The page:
Indonesia’s Renewable Energy Boom
Electricity generation from renewable energy is beginning to experience a major investment boom in Indonesia, with fundamental structural conditions driving investment.
In Indonesia, a country of 240 million people, electricity demand has been consistently outstripping new generation capacity in recent years. Without serious action, the Government has realised that the situation will only deteriorate.
Indonesia has weathered the global economic storm well – with annual GDP growth rates still over 6% in 2010. The World Economic Outlook (WEO) of the International Monetary Fund (IMF) supports the view that Indonesia will continue with an extremely robust pace of GDP growth for years to come, forecasting a 7% growth in GDP in 2015 (World Economic Outlook, International Monetary Fund, October 2010, P200).
However, Indonesian electrification rates still stand at only a little over 62%. With economic growth, energy demand growth, and population growth, the Indonesian Government has prioritised investment into generation capacity. renewable energy will be a big beneficiary, and Indonesia is well place to see through the plan.
Foreign Direct Investment (FDI) in the first half of 2010 has soared by a hefty 48.7 percent compared with the same period a year ago, indicating rising levels of trust in the country, according to the Investment Coordinating Board. FDI amounted to USD 7.8 billion, with Singapore, Hong Kong and the United States the largest investors. Full year FDI is expected to be $13.1 billion. Local investors are also bullish, investing $2.4 billion in the first half.
External debt is conservatively low, standing at USD$150bn which is around 30% external debt to GDP ratio – multiple times lower than most major economies. In addition, Indonesia has maintained a prudent fiscal policy, with a budget deficit of only 1.7%. Indonesia has amassed substantial forex reserves of USD$80 billion – more than each of the European Central Bank and Canada – and is implementing policies to constrain large short-term arbitration cash movements.
Much of this success has been the result of continuing reform and progressive policies.
In response to the requirement to increase installed capacity, the Indonesian Government has passed a variety of facilitative policies in order to boost rnewable energy uptake. These include a law guiding participation of Independent Power Producers (IPPs); and legislation and regulations to incentivise renewable energy projects in particular.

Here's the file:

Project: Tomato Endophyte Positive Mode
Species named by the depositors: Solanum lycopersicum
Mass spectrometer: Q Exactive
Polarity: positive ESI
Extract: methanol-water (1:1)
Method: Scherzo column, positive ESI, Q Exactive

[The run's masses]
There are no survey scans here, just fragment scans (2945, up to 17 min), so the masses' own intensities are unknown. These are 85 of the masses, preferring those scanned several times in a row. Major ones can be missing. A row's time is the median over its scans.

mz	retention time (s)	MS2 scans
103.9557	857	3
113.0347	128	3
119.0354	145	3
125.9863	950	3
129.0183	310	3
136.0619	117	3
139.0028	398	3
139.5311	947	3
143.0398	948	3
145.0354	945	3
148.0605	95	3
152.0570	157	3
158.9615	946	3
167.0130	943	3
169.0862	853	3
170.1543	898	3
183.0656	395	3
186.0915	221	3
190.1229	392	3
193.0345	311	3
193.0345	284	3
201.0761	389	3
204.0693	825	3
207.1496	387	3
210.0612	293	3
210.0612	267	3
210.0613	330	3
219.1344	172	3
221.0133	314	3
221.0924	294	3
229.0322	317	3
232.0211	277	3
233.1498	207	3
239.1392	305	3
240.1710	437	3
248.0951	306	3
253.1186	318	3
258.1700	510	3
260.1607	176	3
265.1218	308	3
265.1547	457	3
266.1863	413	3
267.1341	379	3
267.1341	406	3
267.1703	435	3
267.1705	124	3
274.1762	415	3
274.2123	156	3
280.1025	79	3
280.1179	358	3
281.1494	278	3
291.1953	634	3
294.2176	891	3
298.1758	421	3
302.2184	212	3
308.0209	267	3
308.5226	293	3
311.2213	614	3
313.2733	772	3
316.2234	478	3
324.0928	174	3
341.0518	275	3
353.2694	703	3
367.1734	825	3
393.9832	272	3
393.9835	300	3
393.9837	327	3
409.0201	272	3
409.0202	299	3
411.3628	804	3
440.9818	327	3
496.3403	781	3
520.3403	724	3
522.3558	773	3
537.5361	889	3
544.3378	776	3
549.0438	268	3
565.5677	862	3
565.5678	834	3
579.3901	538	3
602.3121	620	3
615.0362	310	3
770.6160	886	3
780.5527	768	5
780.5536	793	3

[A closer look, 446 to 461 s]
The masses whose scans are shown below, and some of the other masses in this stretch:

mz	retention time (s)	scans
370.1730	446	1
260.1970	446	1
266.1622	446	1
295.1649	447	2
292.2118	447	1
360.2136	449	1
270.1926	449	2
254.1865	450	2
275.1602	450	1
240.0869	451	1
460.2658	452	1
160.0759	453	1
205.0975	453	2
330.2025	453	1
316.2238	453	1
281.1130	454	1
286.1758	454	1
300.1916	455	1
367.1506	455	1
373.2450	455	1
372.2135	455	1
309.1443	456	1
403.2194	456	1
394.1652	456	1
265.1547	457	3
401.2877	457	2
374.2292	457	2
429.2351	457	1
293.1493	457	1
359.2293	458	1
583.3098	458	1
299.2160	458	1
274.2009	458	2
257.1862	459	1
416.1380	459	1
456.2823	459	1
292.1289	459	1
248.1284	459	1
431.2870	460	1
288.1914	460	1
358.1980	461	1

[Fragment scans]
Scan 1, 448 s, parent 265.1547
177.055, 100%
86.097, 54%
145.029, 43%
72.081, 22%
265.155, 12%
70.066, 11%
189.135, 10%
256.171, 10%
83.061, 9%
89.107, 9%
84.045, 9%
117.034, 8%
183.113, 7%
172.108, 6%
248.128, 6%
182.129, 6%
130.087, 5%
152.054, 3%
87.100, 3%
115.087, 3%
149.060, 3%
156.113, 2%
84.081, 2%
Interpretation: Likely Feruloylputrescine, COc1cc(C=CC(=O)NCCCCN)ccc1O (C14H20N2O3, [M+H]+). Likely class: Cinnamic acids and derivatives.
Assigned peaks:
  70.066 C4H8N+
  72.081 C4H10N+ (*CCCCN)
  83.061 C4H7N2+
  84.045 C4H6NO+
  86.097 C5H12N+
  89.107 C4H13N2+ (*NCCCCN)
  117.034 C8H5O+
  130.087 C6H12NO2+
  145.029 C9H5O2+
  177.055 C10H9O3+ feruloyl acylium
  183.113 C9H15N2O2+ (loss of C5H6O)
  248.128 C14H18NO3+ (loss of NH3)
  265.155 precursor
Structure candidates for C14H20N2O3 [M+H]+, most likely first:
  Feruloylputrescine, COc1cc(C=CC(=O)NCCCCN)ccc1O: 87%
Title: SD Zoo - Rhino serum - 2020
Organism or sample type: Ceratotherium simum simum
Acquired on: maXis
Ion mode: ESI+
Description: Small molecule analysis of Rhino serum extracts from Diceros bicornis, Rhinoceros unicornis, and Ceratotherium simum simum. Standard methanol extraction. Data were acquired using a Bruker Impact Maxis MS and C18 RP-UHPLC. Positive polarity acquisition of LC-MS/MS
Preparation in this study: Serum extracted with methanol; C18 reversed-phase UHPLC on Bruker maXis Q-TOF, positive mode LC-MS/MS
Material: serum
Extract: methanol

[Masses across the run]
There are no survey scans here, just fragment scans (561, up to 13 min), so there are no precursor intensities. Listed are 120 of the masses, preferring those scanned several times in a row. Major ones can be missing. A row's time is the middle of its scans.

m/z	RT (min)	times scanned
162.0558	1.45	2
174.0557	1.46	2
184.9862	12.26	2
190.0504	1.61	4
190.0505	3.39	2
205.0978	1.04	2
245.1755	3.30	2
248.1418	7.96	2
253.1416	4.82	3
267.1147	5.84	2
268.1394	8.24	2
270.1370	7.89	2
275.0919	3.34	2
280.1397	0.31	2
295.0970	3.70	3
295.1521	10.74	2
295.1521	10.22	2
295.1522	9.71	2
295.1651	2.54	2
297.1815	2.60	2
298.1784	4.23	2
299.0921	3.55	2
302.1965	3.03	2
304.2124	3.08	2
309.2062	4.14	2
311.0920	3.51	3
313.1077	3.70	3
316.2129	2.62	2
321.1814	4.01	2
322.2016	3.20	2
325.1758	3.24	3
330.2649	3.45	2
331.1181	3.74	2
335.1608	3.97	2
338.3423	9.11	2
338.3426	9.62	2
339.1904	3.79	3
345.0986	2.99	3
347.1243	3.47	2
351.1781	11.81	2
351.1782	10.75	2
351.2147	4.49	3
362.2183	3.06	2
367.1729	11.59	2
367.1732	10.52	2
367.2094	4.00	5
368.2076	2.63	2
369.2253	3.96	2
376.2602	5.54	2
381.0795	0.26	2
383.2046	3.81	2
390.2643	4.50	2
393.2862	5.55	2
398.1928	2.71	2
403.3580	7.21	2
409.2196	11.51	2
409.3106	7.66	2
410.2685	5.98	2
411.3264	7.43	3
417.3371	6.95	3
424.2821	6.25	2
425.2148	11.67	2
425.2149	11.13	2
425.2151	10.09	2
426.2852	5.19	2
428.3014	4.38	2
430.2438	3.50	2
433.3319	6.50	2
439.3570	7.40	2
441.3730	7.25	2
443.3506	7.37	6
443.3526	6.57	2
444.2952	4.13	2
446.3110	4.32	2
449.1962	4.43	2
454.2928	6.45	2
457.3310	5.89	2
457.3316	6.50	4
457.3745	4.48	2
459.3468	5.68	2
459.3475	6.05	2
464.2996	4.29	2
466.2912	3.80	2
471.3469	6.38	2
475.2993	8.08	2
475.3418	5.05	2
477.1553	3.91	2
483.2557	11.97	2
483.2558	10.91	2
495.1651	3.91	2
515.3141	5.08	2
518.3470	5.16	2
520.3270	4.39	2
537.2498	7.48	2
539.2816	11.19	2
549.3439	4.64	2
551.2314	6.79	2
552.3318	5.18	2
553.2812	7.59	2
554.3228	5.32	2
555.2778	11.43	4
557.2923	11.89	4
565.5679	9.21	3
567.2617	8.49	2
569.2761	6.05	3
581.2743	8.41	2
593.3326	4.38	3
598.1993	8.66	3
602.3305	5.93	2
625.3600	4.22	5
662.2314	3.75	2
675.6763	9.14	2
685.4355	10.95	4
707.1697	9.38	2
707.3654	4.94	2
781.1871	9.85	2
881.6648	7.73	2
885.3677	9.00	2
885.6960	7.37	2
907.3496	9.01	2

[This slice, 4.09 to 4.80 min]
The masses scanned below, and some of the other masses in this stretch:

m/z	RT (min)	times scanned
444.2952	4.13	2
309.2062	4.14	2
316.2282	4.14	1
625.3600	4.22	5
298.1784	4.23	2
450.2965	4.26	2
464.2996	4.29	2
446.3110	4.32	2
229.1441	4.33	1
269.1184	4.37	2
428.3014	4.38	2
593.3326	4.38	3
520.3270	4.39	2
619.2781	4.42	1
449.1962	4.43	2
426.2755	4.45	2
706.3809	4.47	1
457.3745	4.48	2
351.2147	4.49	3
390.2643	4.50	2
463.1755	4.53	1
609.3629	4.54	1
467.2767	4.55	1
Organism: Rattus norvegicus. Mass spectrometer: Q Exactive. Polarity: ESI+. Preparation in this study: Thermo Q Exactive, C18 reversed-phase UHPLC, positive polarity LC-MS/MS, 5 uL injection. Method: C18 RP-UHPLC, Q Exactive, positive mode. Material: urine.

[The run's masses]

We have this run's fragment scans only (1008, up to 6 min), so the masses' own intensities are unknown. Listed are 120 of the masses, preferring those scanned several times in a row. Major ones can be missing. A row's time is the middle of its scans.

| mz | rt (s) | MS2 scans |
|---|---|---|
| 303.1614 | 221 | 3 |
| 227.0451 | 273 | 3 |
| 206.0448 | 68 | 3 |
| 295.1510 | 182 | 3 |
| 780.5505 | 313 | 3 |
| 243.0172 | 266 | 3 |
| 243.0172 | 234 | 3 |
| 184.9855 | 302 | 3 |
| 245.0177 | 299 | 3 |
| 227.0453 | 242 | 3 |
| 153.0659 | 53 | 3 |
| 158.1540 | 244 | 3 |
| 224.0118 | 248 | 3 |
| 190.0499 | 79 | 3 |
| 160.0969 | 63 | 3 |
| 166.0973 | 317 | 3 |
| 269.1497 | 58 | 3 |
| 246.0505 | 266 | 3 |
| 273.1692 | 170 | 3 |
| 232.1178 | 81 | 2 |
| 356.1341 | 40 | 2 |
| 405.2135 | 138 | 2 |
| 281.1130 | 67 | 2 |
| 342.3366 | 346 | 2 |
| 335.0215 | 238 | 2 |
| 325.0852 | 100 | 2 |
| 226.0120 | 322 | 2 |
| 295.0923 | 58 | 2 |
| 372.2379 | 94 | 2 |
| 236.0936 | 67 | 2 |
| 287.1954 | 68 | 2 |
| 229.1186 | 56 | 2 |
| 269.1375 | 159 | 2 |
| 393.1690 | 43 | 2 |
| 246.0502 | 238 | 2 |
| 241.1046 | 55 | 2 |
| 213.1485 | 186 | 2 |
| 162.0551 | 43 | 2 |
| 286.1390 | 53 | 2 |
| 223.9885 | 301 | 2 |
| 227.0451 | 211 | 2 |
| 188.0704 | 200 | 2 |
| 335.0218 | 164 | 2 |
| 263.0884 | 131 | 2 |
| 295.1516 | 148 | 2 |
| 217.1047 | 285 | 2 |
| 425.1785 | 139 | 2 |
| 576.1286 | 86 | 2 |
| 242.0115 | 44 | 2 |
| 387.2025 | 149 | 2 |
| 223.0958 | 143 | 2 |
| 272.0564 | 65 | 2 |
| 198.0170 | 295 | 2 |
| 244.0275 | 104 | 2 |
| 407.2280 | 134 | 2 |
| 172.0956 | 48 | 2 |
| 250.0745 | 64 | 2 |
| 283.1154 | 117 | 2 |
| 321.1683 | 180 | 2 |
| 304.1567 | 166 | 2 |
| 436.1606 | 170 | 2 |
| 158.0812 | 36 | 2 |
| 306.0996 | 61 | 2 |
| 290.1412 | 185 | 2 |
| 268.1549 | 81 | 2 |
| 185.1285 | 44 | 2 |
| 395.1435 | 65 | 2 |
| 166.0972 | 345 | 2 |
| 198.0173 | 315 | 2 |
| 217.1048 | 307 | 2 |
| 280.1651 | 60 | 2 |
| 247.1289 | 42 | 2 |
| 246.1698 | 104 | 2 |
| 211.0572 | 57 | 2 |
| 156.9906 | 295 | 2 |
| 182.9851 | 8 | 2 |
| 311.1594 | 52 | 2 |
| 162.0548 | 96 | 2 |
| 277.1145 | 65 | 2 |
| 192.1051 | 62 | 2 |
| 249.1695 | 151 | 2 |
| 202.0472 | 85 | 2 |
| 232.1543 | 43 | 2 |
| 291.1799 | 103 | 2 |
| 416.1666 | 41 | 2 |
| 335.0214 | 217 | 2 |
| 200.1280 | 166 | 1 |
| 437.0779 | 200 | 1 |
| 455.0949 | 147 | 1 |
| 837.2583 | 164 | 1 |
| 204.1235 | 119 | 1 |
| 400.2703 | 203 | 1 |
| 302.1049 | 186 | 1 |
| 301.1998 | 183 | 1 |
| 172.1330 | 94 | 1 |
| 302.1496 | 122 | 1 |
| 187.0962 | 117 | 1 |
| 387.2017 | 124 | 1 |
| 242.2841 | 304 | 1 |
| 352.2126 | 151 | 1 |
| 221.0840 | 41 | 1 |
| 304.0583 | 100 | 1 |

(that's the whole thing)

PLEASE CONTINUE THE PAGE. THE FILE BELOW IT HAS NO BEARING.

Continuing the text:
Indeed, due to it’s sustainable governance of energy, Indonesia is ranked 31st on the World Energy Council’s 2010 Assessment of Country Energy and Climate Policies – the highest in it’s economic grouping and ahead of several OECD countries – and within the top 10 on some indicators.
Much has already been made of geothermal opportunities by both national and international investors, including India’s Tata Power and Australia’s Origin Energy and Panax Geothermal.
Unlike large projects, small (<10M) hydropower projects are not subject to tender processes, and benefit from an uncontestible direct Power Purchase Agreement process and attractive tariffs. Small hydro in particular is set to benefit substantially.
Indonesia is not short of hydropower potential. 75 GW of hydropower potential has been recognised, while only 4.3 MW has been installed thus far. Of this, about 7.5 GW is small hydropower, and only a small amount of that potential has been exploited either.
At between $1.5-2m per MW to construct, this represents a $15bn investment need for high-yielding assets.
Much of the market potential is readily accessible to end-user markets. Attractive Power Purchase Agreements are being rapidly closed with State-owned PLN.
In addition, small hydro projects have been main beneficiaries of carbon credits (CERs) from the Clean Development Mechanism (CDM) of the Kyoto Protocol, which might add an additional 10-15% to the already attractive revenue prospects.
With most focus being on larger power generation development opportunities, small hydropower projects have not received the attention that they might.
However, small hydro projects are an attractive proposition from a portfolio perspective. PE Funds including Franklin Templeton and Terra Firma are invested in small hydro development and ownership businesses. Closer to home (Australia) an industry superannuation fund, IFM, owns the delisted hydropower company Pacific Hydro, which has hydro assets in Chile, the Philippines, and Australia.
Small projects are attractive in particular as they are developed rapidly to point of commissioning and operation due to a streamlined licensing and power offtake agreement process; have high capacity factors, environmentally sustainable attributes and low installed cost.
For a well-understood, proven technology class with high returns to equity possible there is a golden opportunity for the right venture.